Statues Everywhere

The last part of our tour was to enjoy the numerous statues (as I mentioned there are 2 for each of the 50 states at any given time) that adorn the Rotunda Room and the National Statuary Hall which was where the U.S. House of Representatives met between 1807 and 1857.  Before enjoying the statues, our gaze was first diverted downward once more to a plaque to commemorate sixth president John Quincy Adams (1767-1848) (son of second president John Adams [1735-1826]) who later served as a U.S. Representative from Massachusetts from 1831 until his death in 1848.  The plaque on the floor of this room shows the location where John Quincy Adams’ desk as a U.S. Representative and where he collapsed on 21 Feb 1848 during a contentious debate on U.S. involvement in the Mexican-American War (1846-1848), which he opposed. John Quincy Adams died two days later on 23 Feb 1848.


The statues in the rotunda and National Statuary Hall were impressive indeed.  There were numerous luminaries from U.S. history that included not only presidents, but also inventors, explorers, social activists, and scientists.  The U.S. capitol hosts 2 statues per state on a rotating basis (after which, the statues are returned to their representative states and usually end up in state houses or museums).


Portrait Monument to Lucretia Mott, Elizabeth Cady Stanton, and Susan B. Anthony by Adelaide Johnson (1893)


Caesar Rodney (Delaware) by Bryant Baker (1934)


Nathanael Greene (Rhode Island) by Henry Kirke Brown (1870)


James Garfield (Ohio) by Charles Niehaus (1886)


Thomas Edison (Ohio) by Alan Cottrill (2016)


Alexander Hamilton (Artist Unknown)



Gerald Ford (Michigan) by J. Brett Grill (2011)


Daniel Webster (New Hampshire) by Carl Conrads (1894) and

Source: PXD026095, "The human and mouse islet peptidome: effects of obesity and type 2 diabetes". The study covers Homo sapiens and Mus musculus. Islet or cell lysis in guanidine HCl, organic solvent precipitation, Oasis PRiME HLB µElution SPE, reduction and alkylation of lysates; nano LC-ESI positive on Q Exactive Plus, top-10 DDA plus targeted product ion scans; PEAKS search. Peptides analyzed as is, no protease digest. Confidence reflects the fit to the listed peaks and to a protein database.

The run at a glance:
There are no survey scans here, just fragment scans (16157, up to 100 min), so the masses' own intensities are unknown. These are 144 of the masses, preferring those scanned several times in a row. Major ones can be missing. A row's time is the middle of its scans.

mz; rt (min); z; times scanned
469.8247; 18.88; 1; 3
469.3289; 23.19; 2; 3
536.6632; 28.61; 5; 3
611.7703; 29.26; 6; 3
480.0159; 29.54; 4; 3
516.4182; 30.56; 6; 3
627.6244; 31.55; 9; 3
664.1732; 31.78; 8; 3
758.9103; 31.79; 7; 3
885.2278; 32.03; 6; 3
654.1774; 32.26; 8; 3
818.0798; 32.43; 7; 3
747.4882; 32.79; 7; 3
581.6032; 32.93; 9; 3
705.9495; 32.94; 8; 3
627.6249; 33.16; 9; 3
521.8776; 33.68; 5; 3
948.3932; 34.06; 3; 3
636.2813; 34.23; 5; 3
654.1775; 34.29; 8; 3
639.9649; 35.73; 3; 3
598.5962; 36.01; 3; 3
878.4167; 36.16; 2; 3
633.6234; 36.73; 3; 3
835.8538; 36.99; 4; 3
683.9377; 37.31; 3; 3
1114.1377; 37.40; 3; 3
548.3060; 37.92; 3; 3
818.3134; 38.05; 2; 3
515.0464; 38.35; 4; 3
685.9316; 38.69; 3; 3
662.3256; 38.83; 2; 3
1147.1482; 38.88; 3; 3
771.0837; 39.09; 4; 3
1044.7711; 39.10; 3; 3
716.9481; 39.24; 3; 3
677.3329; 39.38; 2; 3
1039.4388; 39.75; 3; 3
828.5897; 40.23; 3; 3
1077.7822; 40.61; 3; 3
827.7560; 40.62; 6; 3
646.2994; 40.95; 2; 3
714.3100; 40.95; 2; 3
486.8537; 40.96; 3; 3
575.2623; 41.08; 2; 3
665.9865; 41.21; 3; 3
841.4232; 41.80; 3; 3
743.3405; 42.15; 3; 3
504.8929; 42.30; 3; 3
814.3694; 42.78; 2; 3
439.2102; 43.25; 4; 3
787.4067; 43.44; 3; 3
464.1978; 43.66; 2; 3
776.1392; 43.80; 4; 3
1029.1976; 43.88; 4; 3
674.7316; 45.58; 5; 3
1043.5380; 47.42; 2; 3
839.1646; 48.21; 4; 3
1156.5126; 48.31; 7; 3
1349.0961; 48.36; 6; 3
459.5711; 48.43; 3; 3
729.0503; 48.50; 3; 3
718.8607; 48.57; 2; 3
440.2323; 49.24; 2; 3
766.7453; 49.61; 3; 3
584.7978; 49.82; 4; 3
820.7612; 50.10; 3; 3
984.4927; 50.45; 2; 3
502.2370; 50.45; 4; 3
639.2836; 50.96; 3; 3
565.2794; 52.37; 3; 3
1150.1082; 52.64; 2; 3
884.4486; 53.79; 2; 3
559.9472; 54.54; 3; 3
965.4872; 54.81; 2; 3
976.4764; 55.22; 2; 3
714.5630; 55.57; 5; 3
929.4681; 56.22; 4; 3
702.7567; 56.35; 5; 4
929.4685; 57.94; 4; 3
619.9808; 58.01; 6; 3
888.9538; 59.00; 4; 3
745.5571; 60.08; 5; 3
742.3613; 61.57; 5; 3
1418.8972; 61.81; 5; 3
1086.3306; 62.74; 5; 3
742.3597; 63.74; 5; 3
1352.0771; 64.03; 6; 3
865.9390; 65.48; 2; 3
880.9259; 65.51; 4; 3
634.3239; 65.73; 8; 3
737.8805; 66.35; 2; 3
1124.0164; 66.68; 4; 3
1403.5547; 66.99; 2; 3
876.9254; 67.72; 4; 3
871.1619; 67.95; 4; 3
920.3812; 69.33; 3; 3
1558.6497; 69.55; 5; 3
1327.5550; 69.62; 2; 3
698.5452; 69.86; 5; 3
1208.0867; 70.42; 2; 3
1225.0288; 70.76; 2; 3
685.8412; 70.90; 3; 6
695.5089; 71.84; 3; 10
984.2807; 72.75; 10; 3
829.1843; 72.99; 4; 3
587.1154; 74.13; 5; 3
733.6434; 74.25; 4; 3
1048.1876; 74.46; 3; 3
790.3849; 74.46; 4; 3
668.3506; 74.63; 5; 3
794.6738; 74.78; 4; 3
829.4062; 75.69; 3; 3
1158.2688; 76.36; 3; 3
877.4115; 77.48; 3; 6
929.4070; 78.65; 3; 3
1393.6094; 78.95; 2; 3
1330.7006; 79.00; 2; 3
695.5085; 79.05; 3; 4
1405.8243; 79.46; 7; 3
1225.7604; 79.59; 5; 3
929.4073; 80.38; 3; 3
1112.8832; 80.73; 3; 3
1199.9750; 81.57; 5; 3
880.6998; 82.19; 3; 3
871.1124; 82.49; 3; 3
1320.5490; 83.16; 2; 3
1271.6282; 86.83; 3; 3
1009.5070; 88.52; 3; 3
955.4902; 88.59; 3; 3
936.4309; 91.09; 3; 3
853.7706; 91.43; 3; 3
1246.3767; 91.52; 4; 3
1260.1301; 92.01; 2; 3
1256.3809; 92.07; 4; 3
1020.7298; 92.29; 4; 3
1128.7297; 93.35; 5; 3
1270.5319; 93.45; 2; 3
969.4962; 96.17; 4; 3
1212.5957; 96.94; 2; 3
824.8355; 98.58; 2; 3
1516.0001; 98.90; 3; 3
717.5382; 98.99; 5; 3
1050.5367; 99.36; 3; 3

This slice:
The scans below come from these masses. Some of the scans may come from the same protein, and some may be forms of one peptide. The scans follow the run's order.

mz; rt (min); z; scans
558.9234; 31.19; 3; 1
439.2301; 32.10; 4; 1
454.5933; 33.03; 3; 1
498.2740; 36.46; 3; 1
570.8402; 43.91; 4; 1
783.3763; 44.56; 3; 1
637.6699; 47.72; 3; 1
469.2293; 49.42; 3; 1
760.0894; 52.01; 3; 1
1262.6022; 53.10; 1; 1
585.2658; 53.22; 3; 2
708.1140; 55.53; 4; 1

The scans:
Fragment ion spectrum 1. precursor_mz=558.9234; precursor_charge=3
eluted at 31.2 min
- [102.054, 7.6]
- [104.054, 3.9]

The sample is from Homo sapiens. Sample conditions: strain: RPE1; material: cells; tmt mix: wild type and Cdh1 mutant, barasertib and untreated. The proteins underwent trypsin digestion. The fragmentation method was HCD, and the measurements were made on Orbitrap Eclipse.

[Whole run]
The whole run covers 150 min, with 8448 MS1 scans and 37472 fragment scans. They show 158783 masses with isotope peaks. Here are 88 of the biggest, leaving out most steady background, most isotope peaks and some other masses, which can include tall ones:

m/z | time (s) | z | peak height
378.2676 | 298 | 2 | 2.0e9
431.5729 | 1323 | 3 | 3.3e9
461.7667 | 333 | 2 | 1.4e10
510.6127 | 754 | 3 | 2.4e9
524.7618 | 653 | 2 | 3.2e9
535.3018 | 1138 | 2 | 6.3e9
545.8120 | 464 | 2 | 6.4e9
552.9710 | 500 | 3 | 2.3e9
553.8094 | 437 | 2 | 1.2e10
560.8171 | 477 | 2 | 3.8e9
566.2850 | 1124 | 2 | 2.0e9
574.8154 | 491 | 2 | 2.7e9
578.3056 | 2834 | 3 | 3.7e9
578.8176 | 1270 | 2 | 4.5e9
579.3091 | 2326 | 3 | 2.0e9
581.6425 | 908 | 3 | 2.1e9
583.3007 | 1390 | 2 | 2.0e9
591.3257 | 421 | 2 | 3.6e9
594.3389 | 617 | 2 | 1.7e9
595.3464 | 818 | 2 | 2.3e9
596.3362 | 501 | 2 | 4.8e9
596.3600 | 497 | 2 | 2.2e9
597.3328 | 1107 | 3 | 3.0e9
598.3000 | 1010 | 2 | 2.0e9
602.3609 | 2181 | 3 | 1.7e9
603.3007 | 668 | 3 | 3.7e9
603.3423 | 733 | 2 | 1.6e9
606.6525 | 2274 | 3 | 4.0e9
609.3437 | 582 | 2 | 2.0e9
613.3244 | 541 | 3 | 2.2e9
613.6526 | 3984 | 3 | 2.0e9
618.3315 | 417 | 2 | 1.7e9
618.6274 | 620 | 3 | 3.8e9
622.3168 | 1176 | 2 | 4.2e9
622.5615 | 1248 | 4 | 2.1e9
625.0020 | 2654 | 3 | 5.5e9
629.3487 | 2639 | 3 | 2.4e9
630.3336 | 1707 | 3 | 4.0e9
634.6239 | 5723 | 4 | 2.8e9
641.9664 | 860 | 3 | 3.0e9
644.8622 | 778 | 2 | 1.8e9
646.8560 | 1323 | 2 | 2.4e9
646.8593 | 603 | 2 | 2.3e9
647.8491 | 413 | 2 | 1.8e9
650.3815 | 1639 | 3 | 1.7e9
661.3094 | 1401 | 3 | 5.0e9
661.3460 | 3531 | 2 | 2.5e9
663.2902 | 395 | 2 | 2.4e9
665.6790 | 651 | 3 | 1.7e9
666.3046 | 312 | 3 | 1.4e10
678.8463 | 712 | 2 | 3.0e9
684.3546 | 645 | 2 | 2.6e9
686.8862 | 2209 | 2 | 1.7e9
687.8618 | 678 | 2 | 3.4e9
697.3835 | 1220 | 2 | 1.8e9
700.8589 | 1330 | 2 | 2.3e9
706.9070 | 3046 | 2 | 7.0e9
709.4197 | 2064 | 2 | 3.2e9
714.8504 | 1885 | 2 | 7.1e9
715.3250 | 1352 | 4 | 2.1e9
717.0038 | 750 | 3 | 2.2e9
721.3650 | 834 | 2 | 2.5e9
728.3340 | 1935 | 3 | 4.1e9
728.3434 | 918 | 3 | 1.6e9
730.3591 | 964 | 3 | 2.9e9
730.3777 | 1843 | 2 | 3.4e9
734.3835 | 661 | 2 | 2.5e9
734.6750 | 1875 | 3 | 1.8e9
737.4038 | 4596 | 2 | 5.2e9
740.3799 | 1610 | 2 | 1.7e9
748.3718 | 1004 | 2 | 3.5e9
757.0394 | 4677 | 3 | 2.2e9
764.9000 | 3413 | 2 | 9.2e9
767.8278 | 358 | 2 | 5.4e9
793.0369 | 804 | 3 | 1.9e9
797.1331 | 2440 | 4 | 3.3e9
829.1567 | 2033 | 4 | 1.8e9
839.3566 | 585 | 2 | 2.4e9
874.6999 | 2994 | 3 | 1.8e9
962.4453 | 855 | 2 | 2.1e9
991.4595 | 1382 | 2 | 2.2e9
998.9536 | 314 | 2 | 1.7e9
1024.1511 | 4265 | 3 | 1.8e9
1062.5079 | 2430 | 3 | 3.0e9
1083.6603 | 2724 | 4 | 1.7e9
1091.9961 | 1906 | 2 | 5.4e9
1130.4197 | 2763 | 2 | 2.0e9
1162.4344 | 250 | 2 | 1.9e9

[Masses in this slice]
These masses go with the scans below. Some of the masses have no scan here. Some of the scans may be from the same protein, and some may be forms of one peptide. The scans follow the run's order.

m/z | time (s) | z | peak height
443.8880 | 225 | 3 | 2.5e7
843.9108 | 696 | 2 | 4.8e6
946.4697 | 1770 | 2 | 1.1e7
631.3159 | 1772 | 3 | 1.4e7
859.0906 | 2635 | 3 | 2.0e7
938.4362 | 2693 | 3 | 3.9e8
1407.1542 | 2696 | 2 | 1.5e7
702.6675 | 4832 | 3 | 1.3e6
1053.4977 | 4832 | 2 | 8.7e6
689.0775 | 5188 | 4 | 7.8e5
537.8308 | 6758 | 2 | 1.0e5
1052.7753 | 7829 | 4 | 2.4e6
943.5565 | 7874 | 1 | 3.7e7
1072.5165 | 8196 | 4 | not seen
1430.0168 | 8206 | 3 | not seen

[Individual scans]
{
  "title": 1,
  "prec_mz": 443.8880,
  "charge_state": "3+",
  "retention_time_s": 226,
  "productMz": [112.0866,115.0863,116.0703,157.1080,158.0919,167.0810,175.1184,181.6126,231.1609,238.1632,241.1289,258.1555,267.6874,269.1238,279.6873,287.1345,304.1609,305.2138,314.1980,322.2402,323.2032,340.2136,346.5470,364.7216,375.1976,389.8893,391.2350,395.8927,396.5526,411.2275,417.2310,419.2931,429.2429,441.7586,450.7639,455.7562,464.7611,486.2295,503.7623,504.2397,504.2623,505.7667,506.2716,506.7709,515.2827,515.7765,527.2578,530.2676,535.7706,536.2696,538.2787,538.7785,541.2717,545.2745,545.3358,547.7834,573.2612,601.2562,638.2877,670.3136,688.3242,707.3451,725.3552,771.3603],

Barry Goldwater (Arizona) by Deborah Copenhaver Fellows (2015)


Robert E. Lee by Edward V. Valentine (1909)


Jefferson Davis (Mississippi) by Augustus Lukeman (1931)

Quick Stroll around the National Statuary Gallery

Restored Patriotism

After enjoying my Capitol tour, I felt a great sense of pride of belonging to my country that had lately been significantly absent, partly due to the seeming constant stream of bad news that bombards us from the cable news networks.  It occurred to me that despite our differences in cultural background and political views, we still need to remember that we are still one nation.  It also occurred to be that given our current seemingly-divisive politics, those in charge of our government, including the ones that work in this building (and, for that matter, the current occupant at 1600 Pennsylvania Avenue) could greatly benefit from taking a Capitol Tour from time to time to remind them of the loftier ideals of those who founded the United States and to remind them of the awesome responsibility not to themselves, but in service to our great nation as a whole.

Final Impressions

How to Visit

As with other sites in Washington D.C., I strongly recommend visiting anytime except Summer when the weather is hot and humid, and there are swarms of tourists.  October-November is a fairly good time of year to visit because the Fall colors are still visible, and the number of tourists seems significantly less.  The Capitol lies at the east end of the National Mall and is closest to the Capitol South metro station.

To find out when U.S. Capitol tours are offered and learn more about the U.S. Capitol, visit


There are lots of museums and monuments that can be visited within walking distance or a metro ride from the U.S. Capitol.  For more details, check out and  To visit the final resting place of George Washington, you can visit Mt. Vernon (, which is just a half-hour drive from the National Mall.